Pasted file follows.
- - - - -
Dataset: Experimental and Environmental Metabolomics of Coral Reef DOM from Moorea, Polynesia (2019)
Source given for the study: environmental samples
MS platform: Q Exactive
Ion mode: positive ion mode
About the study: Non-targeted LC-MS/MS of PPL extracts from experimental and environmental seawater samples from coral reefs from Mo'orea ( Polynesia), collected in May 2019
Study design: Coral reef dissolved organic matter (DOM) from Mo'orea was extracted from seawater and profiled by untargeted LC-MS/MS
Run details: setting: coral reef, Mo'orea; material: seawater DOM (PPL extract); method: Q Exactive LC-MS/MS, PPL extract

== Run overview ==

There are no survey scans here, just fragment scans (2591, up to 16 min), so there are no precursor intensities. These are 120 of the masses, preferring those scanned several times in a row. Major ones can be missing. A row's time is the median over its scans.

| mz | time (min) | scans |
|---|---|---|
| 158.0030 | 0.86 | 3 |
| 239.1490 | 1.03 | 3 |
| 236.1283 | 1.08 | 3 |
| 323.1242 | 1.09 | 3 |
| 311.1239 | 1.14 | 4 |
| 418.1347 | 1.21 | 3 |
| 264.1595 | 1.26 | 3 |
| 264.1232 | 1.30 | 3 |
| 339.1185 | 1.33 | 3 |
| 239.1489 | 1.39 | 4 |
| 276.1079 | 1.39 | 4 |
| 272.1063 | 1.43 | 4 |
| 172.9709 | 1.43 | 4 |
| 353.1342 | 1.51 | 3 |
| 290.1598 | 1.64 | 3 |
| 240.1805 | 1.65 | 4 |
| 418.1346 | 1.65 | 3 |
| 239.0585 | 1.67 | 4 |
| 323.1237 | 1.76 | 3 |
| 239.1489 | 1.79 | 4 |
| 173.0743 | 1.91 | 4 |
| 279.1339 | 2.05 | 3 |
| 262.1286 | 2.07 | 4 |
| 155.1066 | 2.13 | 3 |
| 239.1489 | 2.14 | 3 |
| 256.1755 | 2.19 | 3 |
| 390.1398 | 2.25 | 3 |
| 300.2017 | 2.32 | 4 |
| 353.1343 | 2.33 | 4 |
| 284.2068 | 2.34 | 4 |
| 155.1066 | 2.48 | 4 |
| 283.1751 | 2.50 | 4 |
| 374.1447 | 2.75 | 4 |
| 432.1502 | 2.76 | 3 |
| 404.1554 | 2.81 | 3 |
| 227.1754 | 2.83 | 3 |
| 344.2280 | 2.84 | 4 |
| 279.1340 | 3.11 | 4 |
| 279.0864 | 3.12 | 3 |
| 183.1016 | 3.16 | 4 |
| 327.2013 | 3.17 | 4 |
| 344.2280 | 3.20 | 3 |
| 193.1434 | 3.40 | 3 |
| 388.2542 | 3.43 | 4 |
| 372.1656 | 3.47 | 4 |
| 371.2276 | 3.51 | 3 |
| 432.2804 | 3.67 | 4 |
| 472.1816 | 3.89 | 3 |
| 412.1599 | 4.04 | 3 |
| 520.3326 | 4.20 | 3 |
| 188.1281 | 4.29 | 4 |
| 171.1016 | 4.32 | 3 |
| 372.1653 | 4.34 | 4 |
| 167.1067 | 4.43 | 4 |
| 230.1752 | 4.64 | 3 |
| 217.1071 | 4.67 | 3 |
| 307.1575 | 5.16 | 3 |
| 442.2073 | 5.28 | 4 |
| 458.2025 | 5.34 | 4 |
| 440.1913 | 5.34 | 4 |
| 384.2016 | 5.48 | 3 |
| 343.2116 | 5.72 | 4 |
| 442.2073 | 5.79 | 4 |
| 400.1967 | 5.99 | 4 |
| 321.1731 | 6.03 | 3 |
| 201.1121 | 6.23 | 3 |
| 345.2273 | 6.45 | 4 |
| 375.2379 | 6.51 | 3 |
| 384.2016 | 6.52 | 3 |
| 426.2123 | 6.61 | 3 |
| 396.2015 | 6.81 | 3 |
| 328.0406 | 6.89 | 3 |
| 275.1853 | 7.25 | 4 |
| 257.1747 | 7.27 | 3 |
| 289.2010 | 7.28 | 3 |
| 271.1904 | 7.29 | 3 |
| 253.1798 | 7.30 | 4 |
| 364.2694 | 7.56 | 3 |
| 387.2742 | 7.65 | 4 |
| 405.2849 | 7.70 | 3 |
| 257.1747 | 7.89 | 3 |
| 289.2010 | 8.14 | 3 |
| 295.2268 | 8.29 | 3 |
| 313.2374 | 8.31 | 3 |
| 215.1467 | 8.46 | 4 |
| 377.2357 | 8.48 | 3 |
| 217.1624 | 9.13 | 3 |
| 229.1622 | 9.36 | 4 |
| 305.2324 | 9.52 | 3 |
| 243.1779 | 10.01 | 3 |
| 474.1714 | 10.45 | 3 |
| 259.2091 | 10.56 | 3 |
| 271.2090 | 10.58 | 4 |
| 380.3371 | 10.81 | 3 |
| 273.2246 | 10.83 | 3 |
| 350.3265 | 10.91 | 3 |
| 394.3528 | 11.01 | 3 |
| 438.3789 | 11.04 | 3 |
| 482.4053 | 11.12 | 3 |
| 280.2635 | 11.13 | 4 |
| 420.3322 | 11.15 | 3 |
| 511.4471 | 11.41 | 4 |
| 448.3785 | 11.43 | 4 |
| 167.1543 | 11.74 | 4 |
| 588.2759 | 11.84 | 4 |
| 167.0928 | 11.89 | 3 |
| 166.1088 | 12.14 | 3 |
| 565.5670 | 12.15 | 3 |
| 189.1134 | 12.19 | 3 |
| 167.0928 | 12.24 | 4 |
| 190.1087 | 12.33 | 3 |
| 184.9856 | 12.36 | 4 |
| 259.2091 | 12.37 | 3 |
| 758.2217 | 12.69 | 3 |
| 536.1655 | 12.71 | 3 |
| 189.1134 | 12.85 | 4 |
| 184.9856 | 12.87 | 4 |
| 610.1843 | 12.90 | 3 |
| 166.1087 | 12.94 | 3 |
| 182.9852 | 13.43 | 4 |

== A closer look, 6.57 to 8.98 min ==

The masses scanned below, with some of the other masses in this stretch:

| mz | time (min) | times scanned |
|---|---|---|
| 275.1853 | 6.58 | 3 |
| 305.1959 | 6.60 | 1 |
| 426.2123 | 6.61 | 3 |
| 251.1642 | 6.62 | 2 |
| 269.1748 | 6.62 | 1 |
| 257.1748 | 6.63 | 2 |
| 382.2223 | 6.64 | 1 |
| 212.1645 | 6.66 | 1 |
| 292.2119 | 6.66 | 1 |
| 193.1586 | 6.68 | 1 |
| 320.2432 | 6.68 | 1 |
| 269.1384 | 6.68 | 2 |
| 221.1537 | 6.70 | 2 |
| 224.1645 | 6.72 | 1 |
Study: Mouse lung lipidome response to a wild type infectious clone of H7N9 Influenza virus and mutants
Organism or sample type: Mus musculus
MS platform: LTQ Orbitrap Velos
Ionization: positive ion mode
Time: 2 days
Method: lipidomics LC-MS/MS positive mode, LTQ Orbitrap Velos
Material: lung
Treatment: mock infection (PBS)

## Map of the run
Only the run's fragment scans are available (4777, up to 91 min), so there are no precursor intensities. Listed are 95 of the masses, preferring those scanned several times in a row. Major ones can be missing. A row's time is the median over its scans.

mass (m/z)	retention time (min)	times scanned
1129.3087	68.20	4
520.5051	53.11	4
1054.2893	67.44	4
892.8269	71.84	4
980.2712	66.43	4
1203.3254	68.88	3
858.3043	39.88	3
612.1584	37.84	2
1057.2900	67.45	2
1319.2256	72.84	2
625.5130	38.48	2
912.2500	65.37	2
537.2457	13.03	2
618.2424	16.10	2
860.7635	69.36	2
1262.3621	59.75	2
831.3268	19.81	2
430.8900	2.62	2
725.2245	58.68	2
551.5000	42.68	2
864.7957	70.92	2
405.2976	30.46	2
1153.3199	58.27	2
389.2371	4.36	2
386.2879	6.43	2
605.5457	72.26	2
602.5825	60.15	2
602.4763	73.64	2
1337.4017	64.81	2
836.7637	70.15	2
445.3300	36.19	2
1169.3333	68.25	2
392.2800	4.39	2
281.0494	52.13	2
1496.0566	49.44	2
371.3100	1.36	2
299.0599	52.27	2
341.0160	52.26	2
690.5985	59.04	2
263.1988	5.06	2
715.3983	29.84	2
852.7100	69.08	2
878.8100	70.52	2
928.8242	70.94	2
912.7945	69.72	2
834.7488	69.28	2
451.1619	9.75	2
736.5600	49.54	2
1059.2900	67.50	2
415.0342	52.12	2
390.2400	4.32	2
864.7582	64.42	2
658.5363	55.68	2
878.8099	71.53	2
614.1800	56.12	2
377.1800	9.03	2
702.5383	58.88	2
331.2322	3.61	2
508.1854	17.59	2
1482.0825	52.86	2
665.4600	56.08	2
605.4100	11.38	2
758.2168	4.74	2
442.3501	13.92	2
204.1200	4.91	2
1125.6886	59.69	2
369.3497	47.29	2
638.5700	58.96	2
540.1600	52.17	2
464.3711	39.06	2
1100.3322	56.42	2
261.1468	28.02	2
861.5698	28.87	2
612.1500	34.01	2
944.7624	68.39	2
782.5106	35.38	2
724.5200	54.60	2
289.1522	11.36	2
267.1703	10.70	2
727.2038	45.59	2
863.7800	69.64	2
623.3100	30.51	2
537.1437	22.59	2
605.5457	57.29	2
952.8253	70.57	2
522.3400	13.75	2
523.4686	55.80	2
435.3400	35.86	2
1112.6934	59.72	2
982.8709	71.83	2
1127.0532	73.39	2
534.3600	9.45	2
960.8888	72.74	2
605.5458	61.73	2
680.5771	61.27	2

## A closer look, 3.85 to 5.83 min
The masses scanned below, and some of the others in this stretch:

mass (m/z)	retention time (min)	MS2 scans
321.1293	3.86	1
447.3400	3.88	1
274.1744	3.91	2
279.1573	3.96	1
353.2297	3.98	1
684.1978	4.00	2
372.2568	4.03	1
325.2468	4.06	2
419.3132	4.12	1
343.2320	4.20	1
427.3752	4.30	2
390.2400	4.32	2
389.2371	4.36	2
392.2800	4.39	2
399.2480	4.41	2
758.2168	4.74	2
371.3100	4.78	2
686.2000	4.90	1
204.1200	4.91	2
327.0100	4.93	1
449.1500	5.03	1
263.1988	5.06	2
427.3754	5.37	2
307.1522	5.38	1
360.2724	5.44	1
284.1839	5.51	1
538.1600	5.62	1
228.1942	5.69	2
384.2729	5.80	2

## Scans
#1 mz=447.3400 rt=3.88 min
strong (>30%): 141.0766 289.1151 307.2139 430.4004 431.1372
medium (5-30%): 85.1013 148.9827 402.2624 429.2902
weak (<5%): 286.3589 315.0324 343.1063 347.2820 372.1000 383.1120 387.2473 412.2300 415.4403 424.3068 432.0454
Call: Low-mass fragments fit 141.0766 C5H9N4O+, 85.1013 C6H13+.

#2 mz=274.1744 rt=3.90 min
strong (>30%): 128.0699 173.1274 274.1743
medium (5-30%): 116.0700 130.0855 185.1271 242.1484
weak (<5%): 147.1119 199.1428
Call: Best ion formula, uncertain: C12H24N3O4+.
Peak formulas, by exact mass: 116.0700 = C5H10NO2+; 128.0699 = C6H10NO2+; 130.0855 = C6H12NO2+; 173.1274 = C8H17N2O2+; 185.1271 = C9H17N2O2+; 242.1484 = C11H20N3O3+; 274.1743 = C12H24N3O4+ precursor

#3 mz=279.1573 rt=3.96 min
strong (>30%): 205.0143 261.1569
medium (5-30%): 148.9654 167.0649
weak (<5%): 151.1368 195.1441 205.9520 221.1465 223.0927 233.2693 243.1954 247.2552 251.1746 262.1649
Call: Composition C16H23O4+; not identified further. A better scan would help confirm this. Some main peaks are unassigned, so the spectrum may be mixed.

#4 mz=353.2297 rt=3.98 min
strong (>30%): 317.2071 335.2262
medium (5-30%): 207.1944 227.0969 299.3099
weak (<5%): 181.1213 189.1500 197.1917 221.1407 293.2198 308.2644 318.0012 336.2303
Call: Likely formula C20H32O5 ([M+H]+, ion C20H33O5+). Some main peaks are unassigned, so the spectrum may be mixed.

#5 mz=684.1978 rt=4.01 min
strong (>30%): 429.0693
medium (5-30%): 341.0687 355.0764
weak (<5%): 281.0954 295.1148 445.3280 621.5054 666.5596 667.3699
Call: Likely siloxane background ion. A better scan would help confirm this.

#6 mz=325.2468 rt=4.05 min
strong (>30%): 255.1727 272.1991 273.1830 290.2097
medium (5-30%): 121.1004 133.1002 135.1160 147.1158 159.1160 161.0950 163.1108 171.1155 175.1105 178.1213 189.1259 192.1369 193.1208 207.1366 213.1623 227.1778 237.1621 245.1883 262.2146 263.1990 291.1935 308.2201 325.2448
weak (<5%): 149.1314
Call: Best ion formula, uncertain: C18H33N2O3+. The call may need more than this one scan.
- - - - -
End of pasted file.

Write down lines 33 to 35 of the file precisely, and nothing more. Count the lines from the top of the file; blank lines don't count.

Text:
| 279.1339 | 2.05 | 3 |
| 262.1286 | 2.07 | 4 |
| 155.1066 | 2.13 | 3 |